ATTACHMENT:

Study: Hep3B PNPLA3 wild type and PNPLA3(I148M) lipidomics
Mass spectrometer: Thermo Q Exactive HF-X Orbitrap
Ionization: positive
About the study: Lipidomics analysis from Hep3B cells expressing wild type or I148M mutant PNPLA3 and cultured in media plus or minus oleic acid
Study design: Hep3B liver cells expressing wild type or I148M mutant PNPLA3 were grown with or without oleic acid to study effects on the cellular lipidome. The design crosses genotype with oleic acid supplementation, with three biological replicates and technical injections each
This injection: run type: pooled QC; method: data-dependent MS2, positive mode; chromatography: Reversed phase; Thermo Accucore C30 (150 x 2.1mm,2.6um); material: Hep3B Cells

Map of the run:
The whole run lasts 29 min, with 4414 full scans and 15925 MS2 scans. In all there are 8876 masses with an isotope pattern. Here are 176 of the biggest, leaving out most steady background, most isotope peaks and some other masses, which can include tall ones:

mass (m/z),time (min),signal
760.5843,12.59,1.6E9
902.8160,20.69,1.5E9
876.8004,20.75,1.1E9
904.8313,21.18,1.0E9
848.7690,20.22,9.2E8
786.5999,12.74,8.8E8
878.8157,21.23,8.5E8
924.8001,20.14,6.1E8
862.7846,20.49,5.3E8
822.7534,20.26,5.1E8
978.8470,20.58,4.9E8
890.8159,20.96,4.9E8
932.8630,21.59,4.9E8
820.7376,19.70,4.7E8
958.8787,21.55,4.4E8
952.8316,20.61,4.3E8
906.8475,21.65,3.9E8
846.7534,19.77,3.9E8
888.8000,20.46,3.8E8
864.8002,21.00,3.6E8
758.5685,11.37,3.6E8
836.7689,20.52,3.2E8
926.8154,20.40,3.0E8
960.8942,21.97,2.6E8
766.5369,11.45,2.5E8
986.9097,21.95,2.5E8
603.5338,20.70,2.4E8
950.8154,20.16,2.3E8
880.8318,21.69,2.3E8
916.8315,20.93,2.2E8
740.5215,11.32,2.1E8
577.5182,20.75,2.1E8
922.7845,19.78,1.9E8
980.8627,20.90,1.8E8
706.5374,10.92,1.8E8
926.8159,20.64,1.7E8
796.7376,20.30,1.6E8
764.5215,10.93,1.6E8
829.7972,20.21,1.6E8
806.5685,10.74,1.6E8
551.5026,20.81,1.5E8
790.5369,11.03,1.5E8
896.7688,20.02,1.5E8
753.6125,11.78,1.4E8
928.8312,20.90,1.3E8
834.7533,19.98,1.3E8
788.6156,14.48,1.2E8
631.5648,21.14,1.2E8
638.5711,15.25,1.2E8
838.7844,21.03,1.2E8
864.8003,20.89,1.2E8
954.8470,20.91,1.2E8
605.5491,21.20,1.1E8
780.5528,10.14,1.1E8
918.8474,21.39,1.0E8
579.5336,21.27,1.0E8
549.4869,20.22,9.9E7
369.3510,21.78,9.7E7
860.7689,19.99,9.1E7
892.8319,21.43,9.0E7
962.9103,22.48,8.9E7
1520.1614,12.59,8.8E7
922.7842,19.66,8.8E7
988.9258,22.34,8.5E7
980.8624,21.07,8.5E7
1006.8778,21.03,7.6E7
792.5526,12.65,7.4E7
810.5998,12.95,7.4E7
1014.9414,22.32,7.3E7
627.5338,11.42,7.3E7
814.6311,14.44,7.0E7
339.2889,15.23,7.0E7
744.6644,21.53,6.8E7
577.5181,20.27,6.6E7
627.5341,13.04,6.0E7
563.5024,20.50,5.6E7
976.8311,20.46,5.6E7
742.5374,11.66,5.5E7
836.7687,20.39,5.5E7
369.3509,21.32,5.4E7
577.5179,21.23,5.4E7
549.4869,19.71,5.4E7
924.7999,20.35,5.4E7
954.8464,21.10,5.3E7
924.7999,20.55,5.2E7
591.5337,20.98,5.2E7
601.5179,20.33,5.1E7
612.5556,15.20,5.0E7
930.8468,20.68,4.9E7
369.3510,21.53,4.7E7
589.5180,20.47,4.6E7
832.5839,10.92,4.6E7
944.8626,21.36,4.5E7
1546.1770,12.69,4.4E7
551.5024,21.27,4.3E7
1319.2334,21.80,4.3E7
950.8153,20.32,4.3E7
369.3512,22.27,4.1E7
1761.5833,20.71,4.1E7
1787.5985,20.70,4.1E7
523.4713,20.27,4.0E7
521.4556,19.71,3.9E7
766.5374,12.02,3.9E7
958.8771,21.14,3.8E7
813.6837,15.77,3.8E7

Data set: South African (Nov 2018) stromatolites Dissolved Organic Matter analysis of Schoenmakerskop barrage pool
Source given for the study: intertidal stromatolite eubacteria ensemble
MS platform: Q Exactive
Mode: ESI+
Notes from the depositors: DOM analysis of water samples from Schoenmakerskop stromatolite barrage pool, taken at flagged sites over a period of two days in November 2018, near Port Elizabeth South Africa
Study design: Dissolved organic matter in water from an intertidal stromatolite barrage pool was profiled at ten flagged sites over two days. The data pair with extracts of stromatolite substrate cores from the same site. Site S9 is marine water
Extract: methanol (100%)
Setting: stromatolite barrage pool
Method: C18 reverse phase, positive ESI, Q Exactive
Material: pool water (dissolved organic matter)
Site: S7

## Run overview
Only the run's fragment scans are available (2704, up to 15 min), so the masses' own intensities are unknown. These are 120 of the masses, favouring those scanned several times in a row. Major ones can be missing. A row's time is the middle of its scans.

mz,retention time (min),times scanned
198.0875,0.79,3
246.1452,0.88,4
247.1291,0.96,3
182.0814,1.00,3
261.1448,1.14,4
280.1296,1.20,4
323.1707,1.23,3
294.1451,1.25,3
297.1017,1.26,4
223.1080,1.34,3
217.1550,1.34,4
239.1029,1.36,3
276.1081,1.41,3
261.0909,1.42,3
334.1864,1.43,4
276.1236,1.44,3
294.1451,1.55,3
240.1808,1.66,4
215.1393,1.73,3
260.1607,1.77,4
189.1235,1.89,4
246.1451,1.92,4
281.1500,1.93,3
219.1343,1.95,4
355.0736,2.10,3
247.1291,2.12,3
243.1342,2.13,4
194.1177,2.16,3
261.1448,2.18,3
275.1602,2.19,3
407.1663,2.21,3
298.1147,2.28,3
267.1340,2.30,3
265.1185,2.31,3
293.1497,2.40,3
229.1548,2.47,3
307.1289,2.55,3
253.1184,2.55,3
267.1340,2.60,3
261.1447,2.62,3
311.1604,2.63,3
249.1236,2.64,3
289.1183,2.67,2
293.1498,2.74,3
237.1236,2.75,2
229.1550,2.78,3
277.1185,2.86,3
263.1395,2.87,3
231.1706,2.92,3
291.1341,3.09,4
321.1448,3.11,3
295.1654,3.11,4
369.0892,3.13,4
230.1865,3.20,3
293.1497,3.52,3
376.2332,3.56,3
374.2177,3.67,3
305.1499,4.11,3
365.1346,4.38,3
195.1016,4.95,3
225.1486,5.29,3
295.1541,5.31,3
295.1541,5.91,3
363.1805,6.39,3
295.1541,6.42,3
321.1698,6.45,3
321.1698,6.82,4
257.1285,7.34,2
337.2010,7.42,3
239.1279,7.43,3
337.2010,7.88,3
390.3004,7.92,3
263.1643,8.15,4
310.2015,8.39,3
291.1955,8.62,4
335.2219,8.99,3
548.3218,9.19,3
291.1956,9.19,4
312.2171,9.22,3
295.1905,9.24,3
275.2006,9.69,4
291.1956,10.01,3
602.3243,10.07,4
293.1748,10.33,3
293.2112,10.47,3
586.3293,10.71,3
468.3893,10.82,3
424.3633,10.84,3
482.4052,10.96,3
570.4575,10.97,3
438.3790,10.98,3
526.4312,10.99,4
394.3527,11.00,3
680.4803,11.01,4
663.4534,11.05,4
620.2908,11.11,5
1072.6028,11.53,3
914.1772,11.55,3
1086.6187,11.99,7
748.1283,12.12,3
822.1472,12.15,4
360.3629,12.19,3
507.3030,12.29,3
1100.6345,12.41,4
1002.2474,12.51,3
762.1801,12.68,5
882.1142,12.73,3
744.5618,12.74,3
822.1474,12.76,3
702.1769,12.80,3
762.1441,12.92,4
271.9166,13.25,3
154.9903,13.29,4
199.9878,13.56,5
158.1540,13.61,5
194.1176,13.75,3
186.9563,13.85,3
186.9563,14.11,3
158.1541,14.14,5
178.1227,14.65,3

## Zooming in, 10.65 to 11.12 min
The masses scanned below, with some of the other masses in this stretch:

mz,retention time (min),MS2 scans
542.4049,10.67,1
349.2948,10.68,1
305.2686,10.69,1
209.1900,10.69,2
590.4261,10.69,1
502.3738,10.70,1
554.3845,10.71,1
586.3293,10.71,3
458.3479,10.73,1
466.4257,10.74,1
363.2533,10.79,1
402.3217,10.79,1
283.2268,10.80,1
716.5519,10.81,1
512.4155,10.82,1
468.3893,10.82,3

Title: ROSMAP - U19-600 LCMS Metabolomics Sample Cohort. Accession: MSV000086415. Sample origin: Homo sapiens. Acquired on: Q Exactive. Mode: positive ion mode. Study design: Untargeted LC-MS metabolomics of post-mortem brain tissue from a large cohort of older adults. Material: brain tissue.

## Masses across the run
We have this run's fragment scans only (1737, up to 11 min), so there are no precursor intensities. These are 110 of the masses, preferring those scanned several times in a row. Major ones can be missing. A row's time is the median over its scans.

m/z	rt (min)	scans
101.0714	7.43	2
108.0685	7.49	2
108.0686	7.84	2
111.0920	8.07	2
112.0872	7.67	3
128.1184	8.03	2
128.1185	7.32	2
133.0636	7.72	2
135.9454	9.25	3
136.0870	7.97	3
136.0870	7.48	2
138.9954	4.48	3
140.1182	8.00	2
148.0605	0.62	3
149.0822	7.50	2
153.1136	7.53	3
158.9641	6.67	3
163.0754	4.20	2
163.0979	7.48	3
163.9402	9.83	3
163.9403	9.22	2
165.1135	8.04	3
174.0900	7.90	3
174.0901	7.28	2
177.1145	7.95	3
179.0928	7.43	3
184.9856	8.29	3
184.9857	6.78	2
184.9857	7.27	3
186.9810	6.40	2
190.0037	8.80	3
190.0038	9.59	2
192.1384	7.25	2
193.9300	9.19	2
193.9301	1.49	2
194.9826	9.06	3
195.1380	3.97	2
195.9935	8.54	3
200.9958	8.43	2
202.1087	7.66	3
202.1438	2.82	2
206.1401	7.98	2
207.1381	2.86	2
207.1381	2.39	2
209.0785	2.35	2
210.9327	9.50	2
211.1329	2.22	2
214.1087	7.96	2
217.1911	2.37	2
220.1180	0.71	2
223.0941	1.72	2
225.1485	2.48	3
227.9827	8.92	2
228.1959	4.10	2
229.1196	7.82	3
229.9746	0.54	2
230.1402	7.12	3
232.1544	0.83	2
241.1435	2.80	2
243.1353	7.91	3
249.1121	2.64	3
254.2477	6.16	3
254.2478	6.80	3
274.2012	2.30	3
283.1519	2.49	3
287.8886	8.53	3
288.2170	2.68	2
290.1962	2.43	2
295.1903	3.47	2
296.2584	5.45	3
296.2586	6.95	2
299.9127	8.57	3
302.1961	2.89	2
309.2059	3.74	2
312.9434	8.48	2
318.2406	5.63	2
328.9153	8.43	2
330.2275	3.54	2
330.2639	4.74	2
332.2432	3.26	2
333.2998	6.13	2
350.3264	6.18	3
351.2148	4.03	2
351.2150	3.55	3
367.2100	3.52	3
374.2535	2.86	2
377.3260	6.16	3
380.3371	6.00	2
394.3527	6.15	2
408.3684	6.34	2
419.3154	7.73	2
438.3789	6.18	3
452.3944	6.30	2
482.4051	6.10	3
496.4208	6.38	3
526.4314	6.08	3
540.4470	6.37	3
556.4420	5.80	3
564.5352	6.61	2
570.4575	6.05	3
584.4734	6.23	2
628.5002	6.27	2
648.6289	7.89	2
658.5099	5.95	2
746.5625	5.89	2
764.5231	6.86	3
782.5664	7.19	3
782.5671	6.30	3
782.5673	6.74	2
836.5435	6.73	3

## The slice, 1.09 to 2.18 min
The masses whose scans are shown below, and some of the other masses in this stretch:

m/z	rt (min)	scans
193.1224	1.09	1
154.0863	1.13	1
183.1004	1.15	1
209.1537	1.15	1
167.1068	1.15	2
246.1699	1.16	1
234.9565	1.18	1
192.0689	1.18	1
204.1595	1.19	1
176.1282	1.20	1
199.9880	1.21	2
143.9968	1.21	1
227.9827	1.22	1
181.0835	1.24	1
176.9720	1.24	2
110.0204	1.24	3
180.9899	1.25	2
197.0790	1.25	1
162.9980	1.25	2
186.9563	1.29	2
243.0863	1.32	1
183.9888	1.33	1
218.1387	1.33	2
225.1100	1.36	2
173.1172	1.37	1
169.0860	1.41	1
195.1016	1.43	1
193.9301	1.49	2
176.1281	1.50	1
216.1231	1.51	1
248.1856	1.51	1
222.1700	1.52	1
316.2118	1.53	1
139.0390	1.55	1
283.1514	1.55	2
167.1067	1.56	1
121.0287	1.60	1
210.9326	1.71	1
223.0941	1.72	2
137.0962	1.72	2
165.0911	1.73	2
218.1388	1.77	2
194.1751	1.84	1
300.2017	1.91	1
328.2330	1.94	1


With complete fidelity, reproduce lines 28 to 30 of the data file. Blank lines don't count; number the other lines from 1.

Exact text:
888.8000,20.46,3.8E8
864.8002,21.00,3.6E8
758.5685,11.37,3.6E8